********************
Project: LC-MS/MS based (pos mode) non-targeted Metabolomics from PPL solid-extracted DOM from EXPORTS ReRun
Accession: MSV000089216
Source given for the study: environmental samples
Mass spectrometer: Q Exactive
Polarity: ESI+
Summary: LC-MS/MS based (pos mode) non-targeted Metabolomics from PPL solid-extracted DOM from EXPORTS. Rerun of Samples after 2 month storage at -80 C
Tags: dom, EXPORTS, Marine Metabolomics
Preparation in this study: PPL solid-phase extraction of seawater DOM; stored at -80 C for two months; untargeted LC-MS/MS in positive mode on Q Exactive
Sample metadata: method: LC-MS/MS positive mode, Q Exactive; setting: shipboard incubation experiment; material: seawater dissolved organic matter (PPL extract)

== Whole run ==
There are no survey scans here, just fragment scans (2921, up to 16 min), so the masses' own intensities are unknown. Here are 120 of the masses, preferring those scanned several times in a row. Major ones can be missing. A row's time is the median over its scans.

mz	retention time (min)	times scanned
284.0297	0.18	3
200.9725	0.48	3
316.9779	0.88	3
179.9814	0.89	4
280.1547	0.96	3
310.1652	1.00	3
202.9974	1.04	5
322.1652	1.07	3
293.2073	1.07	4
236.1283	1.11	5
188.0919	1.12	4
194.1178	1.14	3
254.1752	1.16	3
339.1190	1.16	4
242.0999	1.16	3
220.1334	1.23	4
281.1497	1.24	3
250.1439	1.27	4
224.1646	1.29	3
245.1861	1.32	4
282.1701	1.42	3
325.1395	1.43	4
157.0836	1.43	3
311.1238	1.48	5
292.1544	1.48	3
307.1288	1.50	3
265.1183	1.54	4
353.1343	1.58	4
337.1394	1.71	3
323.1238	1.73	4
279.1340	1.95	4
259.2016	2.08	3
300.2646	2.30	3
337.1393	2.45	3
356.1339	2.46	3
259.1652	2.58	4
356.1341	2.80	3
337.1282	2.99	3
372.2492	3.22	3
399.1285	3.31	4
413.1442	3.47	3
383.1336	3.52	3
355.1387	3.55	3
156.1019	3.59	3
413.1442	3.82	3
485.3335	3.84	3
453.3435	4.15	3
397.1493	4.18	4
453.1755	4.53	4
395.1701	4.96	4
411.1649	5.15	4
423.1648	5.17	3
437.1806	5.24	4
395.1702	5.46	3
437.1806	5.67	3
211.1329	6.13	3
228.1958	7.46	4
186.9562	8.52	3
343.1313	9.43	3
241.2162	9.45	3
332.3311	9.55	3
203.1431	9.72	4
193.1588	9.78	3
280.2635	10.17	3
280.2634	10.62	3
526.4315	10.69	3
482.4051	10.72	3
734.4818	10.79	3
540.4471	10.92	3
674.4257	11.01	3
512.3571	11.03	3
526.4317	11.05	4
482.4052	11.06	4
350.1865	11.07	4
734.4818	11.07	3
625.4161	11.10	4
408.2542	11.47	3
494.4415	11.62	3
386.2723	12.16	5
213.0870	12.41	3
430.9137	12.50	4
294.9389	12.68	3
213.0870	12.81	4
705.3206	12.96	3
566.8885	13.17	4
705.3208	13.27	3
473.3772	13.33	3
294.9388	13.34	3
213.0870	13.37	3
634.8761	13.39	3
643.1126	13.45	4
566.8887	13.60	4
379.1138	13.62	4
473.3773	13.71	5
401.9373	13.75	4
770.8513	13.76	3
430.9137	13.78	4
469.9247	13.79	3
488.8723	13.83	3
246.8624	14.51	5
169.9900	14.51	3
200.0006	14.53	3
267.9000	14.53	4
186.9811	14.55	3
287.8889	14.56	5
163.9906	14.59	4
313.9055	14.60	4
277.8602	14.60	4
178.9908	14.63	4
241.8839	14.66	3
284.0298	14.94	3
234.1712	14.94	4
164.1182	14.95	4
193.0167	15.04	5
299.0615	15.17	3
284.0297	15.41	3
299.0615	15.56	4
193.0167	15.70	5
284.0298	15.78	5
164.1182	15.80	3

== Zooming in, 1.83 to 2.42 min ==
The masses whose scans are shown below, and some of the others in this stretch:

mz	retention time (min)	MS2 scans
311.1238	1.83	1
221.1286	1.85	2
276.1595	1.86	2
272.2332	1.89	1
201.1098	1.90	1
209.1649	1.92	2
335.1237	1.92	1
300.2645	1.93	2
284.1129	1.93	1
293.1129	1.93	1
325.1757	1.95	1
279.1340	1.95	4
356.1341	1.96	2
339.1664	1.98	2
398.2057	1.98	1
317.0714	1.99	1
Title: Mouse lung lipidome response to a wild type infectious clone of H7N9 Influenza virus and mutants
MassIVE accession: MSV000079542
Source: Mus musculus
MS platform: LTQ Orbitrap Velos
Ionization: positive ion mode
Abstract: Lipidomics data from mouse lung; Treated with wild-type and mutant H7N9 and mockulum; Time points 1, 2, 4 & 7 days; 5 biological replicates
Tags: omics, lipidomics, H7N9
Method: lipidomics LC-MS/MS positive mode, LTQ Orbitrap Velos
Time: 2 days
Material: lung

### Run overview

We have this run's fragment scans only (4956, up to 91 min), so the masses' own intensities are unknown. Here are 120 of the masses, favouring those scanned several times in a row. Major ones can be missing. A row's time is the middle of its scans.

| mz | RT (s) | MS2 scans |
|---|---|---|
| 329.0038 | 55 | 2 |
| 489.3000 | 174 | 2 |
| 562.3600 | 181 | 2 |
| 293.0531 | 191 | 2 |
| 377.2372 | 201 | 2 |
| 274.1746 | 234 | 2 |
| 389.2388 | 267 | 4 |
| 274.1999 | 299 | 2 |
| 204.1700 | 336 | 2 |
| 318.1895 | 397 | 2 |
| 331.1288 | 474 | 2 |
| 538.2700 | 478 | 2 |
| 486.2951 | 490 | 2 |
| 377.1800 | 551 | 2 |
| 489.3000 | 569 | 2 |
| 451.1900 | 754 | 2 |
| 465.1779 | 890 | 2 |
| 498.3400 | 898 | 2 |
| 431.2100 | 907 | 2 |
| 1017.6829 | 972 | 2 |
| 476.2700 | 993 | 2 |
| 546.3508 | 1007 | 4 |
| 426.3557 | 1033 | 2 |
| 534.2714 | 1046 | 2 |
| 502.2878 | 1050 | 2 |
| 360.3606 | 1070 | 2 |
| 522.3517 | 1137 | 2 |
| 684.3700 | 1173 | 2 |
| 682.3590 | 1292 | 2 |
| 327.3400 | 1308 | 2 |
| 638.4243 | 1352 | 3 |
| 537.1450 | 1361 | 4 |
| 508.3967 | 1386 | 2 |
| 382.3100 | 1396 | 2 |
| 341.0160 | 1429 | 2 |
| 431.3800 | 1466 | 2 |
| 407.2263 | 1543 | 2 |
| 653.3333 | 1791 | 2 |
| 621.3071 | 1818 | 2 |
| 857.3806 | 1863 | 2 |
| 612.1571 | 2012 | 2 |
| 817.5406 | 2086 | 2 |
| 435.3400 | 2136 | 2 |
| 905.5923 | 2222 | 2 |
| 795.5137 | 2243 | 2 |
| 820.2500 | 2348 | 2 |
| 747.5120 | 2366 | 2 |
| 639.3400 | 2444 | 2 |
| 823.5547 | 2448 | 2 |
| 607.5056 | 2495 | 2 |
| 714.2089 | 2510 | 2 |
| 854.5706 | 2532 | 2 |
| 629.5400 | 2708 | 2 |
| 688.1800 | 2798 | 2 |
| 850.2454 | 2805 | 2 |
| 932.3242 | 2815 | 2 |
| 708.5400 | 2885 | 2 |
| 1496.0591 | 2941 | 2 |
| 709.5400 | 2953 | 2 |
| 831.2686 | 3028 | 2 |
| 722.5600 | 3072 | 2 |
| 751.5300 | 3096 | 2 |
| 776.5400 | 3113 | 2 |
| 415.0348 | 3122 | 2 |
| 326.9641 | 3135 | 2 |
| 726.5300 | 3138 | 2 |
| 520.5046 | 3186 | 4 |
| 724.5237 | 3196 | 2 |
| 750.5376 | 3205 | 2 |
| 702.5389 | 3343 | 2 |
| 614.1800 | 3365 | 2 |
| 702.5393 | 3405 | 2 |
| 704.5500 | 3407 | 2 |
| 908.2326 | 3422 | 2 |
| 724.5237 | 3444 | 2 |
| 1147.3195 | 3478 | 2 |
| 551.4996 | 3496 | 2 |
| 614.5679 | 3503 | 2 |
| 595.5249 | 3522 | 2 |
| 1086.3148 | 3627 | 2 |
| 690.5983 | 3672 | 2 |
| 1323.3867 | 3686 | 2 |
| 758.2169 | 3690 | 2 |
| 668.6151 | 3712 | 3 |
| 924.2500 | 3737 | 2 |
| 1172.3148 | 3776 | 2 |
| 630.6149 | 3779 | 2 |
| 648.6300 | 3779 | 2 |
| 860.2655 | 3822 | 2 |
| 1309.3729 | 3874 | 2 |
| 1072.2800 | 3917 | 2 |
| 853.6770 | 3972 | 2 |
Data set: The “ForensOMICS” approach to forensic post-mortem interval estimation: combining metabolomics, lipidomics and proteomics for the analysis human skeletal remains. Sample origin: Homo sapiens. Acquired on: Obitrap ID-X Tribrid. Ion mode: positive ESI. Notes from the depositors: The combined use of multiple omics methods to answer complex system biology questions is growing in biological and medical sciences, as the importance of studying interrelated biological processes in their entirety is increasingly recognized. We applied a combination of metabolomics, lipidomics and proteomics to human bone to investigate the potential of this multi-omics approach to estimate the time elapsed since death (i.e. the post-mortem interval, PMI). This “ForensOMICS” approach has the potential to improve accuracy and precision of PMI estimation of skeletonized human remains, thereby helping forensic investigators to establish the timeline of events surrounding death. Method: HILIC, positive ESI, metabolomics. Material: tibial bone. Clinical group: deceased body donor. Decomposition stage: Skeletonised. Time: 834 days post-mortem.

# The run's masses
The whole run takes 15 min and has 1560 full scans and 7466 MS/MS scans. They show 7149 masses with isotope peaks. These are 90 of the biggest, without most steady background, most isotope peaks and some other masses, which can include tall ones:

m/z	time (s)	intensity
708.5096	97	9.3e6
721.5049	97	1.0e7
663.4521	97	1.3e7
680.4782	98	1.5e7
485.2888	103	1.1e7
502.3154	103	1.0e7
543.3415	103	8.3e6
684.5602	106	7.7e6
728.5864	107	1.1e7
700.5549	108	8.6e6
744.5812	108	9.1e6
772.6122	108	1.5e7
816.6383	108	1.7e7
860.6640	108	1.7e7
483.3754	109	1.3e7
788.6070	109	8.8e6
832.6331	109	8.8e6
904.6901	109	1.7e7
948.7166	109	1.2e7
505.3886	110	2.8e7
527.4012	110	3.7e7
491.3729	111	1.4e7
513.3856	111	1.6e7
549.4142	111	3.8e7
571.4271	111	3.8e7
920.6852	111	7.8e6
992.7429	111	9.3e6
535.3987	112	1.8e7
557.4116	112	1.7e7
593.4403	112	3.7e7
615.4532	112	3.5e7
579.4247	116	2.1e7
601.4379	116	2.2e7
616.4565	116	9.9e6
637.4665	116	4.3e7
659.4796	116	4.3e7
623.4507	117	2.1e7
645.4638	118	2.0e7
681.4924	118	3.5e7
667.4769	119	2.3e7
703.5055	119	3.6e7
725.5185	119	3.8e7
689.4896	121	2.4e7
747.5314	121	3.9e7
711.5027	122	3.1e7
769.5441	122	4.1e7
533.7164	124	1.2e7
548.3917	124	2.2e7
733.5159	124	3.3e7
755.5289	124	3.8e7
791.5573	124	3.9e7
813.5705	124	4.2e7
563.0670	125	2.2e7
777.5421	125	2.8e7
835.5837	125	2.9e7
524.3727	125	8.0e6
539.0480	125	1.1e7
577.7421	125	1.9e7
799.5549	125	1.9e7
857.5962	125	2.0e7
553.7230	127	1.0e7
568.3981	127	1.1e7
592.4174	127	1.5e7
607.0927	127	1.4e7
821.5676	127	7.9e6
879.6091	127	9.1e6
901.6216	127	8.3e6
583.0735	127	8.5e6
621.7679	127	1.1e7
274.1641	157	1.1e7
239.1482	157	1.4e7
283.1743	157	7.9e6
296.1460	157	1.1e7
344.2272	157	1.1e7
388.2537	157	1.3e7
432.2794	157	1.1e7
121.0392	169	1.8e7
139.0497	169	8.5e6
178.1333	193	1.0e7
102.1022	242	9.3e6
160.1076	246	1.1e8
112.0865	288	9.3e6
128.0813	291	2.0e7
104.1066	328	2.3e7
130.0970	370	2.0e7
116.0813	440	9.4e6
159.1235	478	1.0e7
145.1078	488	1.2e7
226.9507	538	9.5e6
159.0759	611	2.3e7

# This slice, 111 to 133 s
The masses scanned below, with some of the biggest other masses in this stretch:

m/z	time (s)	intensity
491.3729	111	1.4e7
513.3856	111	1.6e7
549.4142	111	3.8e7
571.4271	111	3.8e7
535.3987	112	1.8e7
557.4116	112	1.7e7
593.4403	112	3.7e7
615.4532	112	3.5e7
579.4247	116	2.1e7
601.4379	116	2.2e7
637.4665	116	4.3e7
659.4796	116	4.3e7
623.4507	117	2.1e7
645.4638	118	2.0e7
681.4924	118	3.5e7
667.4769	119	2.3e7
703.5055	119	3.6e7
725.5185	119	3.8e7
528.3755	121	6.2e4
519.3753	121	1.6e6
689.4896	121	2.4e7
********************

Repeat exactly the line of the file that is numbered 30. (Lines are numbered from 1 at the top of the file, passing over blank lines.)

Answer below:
250.1439	1.27	4